Daily News Reporter Explains Life As A Journalist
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The sounds of a car engine coming to a halt echoed throughout a modest West Philadelphia neighborhood as Stephanie Farr arrived at the home of two young children’s grandmother.
The two children recently witnessed their mother being fatally shot in the parking lot of a fast food restaurant by her ex-boyfriend (the children’s father), and it was Farr’s job to write a news piece on it.
Although already downhearted by the children’s awful experience, she grudgingly got out of her car to interview them. She entered the home to see pictures of their mother and father sprawled out across the table, and a four year old child sitting in a nearby chair.
After talking about the incident, the 4 year old lifted a delicate finger and pointed at a photo of his mother, and stated, “Good mommy”. Then he pointed at a picture of his father and dismally uttered the words, “Bad daddy”. The innocent child then told Farr that he knew his mommy was dead, and he knew his daddy killed her.
Experiencing things like this has become a part of life for crime and justice journalist Stephanie Farr, but telling the story still brings tears to her eyes.
Ms. Farr has been a journalist for about 9 years, and has dealt with all the difficult things that come along with the job.
“The hardest part of my job is having to knock on the doors of families that lost loved ones recently” Farr stated.
People will often tell Farr to leave when she knocks, for they are usually and understandably still in stages of grief. Although some people can be kind when asking her to go, others have physically threatened her to leave their property. When people refuse to speak to her, she has to search for indirect sources to interview, which can prove to be more difficult than it seems.
It’s very hard for her to interview government workers and police in particular, for they often do not want to help her, or do not open themselves up when asked certain questions.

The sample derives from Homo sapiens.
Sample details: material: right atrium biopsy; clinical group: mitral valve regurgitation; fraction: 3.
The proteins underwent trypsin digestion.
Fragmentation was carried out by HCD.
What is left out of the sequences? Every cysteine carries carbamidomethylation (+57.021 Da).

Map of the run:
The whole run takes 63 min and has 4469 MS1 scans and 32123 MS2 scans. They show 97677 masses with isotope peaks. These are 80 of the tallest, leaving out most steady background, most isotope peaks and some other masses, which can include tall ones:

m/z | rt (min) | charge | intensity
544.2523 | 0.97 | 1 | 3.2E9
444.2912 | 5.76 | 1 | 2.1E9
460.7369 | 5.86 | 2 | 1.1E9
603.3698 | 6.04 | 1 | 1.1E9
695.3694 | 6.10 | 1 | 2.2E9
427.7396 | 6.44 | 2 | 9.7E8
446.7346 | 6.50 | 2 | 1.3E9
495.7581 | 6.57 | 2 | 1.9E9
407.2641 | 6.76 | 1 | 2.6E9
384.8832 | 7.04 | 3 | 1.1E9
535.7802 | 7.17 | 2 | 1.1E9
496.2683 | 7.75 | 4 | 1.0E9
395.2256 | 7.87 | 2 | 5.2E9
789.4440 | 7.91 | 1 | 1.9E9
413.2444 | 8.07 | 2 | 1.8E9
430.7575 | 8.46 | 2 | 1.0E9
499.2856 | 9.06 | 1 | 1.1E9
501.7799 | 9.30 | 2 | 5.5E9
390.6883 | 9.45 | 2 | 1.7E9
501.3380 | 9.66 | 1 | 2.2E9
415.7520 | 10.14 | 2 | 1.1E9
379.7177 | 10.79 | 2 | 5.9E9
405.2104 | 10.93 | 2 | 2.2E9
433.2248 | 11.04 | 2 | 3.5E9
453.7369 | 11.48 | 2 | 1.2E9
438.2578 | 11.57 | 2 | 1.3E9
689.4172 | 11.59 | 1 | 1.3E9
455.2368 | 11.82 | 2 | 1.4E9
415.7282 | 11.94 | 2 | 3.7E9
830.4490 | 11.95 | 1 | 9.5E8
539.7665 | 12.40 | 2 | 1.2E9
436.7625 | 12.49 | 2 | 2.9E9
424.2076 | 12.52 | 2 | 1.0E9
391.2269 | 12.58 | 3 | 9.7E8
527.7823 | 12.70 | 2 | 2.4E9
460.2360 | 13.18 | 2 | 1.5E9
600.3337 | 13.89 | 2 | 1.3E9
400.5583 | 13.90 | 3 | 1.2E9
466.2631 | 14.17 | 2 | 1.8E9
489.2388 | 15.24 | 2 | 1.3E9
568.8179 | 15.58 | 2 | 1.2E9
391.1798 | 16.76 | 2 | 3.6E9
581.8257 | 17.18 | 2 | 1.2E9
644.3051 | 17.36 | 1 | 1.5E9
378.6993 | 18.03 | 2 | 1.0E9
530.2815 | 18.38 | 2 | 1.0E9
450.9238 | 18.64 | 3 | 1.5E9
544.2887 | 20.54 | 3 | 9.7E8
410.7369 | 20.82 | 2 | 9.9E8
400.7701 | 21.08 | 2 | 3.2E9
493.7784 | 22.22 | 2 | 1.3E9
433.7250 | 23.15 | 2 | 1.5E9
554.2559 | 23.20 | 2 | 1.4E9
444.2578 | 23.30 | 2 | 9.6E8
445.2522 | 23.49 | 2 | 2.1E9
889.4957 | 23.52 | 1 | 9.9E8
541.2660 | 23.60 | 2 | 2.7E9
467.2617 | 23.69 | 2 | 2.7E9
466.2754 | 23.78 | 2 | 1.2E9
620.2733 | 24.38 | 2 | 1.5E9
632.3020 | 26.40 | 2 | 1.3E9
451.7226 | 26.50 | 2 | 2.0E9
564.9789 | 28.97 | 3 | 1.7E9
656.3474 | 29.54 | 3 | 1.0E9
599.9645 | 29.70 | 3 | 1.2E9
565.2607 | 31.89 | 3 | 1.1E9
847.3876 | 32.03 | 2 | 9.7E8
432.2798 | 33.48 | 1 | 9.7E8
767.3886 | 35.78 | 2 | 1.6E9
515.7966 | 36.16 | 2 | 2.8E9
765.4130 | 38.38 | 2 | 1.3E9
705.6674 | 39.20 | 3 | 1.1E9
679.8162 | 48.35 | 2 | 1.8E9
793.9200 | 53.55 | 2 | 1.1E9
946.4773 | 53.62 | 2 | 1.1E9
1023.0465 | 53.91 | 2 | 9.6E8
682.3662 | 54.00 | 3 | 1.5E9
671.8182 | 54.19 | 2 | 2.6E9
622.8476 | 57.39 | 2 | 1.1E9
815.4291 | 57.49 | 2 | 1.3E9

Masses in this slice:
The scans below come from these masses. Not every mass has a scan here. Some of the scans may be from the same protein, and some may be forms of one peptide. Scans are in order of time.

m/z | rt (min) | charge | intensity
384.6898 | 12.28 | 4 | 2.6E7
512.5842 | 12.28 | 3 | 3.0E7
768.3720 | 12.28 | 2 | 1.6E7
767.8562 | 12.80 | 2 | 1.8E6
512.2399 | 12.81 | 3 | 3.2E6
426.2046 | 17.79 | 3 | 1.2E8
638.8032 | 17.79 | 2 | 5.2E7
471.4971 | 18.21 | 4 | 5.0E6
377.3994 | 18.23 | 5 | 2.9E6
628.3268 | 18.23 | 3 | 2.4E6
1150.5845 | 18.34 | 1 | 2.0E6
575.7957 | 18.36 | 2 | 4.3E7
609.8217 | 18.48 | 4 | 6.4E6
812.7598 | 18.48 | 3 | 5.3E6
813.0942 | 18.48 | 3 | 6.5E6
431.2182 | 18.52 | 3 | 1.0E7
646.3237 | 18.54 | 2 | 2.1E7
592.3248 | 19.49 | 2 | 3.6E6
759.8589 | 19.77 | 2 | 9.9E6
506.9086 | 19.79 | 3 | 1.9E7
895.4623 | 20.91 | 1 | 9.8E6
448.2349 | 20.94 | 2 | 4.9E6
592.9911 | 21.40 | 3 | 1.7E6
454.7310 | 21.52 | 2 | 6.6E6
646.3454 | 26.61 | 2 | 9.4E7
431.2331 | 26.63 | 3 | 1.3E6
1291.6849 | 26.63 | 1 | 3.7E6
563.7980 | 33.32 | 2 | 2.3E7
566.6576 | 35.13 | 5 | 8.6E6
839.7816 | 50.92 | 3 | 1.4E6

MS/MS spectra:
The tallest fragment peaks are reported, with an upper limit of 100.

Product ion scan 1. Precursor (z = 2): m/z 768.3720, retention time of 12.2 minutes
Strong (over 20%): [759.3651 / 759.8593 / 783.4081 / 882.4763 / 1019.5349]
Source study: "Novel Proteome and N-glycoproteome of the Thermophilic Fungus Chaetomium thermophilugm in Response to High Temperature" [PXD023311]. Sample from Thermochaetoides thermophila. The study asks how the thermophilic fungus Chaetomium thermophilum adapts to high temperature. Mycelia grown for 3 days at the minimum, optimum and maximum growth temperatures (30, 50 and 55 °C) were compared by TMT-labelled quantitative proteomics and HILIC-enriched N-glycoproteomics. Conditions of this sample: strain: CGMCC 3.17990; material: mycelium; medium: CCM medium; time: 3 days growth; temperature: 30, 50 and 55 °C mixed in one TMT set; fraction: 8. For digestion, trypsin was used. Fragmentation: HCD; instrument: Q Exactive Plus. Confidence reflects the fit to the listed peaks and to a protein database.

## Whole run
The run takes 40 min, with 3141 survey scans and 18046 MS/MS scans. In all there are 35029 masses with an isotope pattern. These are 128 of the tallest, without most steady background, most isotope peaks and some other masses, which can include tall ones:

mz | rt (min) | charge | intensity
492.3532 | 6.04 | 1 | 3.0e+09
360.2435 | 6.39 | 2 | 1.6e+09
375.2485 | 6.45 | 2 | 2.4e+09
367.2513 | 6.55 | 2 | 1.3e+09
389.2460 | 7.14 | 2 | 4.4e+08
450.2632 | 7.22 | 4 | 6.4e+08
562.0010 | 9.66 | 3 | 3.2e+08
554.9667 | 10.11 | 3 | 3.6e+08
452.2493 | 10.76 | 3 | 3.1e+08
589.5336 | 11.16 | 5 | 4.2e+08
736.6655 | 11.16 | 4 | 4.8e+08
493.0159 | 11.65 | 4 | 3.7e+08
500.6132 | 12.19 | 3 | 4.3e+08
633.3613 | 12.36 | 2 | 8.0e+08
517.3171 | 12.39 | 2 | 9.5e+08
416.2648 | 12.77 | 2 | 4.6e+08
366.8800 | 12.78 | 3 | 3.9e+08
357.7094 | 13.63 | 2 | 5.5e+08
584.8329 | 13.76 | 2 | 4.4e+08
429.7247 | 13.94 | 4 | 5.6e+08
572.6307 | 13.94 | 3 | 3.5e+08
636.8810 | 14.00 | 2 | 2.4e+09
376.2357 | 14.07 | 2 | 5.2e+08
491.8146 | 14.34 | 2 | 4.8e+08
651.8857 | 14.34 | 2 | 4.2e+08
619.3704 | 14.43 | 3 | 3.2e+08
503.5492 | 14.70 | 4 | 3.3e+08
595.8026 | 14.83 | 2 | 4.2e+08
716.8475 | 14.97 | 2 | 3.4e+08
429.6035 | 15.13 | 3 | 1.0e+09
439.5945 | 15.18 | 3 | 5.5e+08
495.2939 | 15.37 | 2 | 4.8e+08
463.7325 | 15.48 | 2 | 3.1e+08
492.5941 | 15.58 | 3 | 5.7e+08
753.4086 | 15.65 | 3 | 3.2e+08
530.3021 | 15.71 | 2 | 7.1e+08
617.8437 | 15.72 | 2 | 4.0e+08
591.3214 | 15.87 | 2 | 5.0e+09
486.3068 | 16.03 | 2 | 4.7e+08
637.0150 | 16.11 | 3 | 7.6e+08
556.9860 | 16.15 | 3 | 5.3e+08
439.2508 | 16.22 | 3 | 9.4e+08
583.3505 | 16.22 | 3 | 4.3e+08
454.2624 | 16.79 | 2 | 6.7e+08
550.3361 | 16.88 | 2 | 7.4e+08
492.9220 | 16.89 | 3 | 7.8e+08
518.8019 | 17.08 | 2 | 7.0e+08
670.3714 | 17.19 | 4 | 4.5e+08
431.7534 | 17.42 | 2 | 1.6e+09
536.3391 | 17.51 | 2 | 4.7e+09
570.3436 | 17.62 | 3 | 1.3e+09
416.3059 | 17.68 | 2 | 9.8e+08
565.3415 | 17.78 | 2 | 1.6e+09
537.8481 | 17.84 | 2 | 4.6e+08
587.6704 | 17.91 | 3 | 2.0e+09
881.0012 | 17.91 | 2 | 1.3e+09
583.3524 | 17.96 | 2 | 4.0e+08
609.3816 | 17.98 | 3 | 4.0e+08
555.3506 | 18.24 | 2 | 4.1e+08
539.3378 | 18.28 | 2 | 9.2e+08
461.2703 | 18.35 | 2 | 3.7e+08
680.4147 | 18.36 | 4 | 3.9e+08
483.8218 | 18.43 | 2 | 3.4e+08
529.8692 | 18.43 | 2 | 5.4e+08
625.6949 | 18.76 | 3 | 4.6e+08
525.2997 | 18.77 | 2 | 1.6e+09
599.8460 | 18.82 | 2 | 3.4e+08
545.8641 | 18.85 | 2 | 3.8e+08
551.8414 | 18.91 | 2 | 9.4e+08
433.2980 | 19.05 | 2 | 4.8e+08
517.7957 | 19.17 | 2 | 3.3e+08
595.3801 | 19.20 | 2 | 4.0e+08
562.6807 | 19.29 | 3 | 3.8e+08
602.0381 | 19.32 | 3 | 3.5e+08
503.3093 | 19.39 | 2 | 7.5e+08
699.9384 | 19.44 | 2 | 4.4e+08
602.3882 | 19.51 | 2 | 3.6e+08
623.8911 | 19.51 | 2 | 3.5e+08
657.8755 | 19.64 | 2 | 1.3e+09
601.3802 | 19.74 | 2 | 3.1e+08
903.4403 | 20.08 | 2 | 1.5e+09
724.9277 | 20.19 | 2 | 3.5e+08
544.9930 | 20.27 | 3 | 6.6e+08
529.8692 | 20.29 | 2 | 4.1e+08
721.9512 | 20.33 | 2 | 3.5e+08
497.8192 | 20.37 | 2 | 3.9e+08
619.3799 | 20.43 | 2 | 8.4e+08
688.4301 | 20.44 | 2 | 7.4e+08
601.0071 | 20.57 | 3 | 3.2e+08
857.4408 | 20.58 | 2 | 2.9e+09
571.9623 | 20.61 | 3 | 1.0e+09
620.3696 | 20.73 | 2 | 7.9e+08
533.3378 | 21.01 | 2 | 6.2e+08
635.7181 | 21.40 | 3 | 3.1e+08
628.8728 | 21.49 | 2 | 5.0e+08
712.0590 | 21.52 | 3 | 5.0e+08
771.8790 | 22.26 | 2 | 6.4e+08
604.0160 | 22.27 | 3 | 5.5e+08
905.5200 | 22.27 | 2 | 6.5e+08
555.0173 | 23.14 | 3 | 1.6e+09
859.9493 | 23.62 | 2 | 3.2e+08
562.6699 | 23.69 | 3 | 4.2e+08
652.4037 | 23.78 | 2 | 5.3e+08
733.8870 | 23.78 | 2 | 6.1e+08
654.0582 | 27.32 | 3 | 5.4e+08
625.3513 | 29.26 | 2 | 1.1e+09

She also finds her job to be a very emotional one, especially when tragic stories involve children or the elderly, and over the years, it hasn’t become any easier for her.
“Most people think that the more sad stories you write, the tougher you get, but I’ve just gotten softer” Farr countered.
Her job isn’t filled with all hard times though.
Her favorite part about her job is simply being paid to write, which to her, is the one of the best things she could have asked for in a job. She loves the city of Philadelphia, and being able to write about deep and interesting things in the area is extremely enjoyable for her.
“Being a journalist here is a fascinating window into Philly”, Farr said. “I go places I wouldn’t usually go, like southwest Philly, and it’s showed me that there’s many places to go and many different ways to live”.
Going to new places has also allowed her to meet unique people, like the man who walks the streets dressed as Jesus while carrying a cross. She also gets the opportunity to meet many important/famous people, such as Pope Francis, the Director of the United States Secret Service, and Cary Elwes (the actor that portrayed Westley in the classic film The Princess Bride). In order to get information for her articles, she has also been able to attend events like the NHL Stanley Cup, Peeps Fest, and the MLB World Series.
She finds journalism to be an exciting work field, for she never knows what will happen the next day at work, or what she might be able to experience.
Her job may be a difficult one at times, but to her, the positives outweigh the negatives, and she wouldn’t have it any other way. ◆